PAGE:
It wasn't quite as absurd as the lineup of tobacco industry executives declaring under oath to Congress back in 1994 that nicotine isn't addictive, but it was close. Top executives from the leading credit rating agencies testified before a congressional committee recently that the inherent conflict of interest in the way they operate — where the issuer of a security pays for its rating — is not a problem.
The testimony was an attempt to deflect blame for the nation's financial meltdown and hang on to a golden goose that last year brought the three largest credit rating firms more than $6-billion in annual revenues. Standard and Poor's, Moody's and Fitch reaped those riches by providing top investment-grade ratings to securities backed by risky subprime mortgages. But their profits came at the cost of the truth.
Credit rating agencies are the financial gatekeepers of the investment world. It is their job to objectively and accurately assess the riskiness of investment instruments, including structured securities where mortgages of various kinds are sliced up and packaged. The ratings are a way for investors to understand the likelihood that the underlying debt obligations will be repaid. A triple-A rating says to investors that the security is as safe as buying U.S. Treasury bonds.
But as we now know, thousands of triple-A rated mortgage-backed securities and collateralized debt obligations were only secure if home values continued to rise. With the housing downturn and the resulting foreclosure crisis, the value of the securities collapsed.
The firms got it terribly, tragically wrong. But it wasn't just an honest error in judgment. Corporate e-mails suggest, and insiders told the House Committee on Oversight and Government Reform, that the agencies traded the validity of their ratings for bulging profits.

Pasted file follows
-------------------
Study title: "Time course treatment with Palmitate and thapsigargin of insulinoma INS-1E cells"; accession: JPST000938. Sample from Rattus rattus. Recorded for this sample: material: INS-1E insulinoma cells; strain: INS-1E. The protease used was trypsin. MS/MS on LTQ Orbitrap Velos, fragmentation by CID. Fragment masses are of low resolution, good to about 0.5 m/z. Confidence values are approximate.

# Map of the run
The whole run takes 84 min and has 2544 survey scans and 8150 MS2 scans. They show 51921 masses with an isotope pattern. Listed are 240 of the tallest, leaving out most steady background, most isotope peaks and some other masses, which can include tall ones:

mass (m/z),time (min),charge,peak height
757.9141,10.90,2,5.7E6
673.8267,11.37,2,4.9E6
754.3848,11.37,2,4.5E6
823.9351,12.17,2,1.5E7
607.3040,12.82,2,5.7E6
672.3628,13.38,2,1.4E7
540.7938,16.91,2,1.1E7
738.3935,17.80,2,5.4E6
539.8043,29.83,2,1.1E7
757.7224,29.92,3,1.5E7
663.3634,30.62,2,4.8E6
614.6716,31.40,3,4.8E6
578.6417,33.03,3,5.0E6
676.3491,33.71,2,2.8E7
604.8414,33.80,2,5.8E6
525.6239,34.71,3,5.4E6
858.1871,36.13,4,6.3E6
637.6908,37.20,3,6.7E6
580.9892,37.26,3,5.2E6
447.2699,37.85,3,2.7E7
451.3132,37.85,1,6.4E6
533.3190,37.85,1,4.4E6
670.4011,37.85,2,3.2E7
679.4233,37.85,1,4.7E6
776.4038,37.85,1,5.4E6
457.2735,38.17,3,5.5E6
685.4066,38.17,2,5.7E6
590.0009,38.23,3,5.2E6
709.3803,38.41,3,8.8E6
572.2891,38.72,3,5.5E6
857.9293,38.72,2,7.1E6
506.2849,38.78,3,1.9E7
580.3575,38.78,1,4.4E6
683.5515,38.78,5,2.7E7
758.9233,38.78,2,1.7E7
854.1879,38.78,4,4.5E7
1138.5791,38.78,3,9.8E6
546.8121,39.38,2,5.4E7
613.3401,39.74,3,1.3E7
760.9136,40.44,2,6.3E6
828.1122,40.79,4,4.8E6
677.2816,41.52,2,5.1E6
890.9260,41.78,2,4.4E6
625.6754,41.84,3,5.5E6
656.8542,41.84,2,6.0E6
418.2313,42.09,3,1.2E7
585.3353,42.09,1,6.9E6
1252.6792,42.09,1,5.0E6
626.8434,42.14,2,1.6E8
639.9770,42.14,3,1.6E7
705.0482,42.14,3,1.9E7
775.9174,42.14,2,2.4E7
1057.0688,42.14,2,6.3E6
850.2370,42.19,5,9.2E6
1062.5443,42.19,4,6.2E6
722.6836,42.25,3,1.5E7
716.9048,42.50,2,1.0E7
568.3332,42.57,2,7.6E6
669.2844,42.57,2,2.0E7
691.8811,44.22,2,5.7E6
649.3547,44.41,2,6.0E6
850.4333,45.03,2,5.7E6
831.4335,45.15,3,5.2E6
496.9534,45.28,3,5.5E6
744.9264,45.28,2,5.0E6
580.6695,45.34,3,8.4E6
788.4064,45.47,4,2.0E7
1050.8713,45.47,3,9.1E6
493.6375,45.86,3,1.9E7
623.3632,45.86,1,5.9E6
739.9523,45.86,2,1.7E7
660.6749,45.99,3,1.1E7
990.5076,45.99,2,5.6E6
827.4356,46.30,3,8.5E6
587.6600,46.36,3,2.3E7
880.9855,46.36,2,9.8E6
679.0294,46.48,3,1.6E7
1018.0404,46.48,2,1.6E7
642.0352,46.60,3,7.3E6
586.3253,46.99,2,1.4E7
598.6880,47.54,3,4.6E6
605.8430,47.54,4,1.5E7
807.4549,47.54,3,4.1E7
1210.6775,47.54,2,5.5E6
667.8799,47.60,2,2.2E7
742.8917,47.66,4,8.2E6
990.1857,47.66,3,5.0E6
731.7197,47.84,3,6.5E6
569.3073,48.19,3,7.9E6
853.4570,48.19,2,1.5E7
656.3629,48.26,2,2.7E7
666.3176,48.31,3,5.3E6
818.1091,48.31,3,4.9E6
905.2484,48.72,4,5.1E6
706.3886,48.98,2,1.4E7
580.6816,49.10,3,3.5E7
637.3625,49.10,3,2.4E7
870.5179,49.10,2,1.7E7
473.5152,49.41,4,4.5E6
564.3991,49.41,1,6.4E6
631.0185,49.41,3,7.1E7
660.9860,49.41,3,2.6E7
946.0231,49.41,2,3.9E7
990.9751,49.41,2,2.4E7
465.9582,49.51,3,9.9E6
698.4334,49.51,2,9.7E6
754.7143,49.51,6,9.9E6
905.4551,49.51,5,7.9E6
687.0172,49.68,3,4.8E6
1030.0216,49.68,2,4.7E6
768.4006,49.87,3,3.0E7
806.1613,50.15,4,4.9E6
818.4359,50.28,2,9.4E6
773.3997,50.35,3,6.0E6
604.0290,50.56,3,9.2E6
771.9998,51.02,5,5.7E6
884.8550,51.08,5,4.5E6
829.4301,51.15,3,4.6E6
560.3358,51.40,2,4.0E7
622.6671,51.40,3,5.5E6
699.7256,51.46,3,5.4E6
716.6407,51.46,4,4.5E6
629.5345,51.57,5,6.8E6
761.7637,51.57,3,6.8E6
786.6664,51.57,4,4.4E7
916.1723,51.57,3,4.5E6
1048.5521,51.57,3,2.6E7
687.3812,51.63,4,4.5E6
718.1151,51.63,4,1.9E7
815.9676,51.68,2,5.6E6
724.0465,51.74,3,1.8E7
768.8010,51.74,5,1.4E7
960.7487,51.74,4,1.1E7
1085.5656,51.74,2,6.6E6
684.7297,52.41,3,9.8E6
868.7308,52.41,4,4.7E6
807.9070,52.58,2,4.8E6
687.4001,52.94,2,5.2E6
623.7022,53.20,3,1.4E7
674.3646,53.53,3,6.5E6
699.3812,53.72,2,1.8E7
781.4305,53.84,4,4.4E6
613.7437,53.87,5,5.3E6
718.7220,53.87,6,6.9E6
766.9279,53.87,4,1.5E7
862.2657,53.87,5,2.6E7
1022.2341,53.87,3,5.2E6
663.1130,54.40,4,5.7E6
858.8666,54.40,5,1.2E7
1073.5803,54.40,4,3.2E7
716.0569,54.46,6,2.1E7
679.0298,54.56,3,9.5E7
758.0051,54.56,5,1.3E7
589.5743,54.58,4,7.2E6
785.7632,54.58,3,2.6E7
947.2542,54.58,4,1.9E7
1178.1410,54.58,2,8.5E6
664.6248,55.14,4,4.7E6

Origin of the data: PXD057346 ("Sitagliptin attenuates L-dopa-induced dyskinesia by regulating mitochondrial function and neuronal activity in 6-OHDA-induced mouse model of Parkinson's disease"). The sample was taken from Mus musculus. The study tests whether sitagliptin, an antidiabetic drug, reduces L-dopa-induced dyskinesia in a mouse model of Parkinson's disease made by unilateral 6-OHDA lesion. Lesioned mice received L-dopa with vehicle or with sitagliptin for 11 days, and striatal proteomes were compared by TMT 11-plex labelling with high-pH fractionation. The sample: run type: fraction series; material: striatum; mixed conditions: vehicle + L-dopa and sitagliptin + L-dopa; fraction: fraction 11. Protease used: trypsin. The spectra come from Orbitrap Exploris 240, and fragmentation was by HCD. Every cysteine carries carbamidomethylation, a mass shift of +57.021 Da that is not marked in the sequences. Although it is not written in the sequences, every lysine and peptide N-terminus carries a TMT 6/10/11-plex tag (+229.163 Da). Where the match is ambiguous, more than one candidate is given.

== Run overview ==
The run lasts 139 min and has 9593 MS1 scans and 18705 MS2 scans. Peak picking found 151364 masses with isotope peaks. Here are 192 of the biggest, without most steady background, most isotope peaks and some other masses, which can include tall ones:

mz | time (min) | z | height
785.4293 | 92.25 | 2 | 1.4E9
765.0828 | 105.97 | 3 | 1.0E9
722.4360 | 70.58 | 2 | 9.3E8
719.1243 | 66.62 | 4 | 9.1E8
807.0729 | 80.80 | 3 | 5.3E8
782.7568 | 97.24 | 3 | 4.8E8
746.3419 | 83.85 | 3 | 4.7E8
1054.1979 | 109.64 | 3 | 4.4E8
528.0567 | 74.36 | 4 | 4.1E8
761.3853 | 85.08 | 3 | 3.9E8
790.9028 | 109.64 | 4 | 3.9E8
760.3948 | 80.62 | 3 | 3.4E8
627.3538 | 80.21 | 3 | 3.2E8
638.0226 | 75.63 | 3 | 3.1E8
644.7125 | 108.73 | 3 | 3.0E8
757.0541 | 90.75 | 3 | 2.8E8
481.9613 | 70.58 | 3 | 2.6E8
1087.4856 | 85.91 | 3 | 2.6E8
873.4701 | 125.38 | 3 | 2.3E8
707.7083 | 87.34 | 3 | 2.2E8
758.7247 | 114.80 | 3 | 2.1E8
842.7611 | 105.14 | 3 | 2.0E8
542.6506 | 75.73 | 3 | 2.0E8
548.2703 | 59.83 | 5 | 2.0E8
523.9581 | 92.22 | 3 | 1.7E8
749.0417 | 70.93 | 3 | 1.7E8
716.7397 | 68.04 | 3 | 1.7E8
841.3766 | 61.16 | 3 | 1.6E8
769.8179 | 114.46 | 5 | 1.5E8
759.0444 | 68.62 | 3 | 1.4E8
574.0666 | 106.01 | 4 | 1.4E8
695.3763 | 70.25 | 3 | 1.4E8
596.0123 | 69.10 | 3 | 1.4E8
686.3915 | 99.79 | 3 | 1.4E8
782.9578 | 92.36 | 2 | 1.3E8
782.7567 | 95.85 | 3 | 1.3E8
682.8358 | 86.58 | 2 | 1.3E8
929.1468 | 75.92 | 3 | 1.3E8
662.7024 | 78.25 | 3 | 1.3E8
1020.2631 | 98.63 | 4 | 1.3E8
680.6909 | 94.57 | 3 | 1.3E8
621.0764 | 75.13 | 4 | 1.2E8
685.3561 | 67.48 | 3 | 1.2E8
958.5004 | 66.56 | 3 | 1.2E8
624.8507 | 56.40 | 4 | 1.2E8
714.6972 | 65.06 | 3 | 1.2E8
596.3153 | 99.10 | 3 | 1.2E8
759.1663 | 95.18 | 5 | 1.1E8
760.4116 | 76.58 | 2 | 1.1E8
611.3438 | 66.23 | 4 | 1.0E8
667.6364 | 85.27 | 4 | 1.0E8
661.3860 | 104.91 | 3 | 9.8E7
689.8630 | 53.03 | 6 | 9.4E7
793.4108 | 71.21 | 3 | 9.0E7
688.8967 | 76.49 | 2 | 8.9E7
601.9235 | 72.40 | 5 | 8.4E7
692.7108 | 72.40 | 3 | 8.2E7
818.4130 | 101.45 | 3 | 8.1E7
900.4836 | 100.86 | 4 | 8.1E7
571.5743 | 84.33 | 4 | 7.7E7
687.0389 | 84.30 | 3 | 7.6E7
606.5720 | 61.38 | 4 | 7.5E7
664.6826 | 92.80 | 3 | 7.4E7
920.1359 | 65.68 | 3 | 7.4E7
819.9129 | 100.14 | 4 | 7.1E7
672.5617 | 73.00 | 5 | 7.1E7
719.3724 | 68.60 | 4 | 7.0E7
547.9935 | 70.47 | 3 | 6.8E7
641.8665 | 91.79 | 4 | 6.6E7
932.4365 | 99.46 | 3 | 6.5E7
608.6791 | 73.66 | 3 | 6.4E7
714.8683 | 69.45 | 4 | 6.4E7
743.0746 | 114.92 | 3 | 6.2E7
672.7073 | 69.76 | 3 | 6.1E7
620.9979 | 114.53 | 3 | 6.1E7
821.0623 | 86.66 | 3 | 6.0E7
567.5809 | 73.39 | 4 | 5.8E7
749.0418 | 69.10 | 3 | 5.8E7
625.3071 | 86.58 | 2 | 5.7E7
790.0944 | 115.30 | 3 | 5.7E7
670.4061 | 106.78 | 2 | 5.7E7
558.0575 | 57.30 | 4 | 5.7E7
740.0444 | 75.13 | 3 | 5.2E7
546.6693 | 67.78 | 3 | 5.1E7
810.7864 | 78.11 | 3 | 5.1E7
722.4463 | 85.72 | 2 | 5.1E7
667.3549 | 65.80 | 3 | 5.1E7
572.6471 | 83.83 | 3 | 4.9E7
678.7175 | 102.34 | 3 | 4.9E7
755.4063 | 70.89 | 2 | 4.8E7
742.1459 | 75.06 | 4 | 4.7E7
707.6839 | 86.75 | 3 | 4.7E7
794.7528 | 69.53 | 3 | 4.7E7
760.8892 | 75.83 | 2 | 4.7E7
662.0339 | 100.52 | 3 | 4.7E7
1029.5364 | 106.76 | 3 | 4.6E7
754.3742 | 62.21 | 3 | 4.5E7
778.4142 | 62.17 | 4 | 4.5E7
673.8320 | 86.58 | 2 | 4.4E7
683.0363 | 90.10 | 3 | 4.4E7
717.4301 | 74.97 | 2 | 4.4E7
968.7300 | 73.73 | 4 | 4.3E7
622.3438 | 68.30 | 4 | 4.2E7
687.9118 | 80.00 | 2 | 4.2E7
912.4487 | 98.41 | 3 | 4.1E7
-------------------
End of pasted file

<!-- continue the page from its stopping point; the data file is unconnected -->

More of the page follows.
By being paid by the issuer of the structured security, the agencies embarked on a race to loosen standards. As Jerome Fons, former managing director for credit policy at Moody's until 2007, told the committee, "A large part of the blame can be placed on the inherent conflicts of interest in the issuer-pays business model. …(Securities issuers) typically chose the agency with the lowest standards."
When Congress turns its attention to a comprehensive response to the financial crisis, limiting the issuer-pays model should be on the agenda. Historically, the big credit rating agencies generated revenue by selling their publications to investors — affording an independent analysis of risk. They didn't begin to charge issuers of debt for ratings until the 1970s.
For the ratings to be objective and dependable again, the Securities and Exchange Commission should be directed to police this conflict of interest. And investors, particularly large institutional investors such as pension funds, should be skeptical of any rating paid for by the issuer.
S&P, Moody's and Fitch were supposed to be looking out for investors by issuing objective ratings that accurately gauged risk. It turned out they were more interested in looking out for themselves.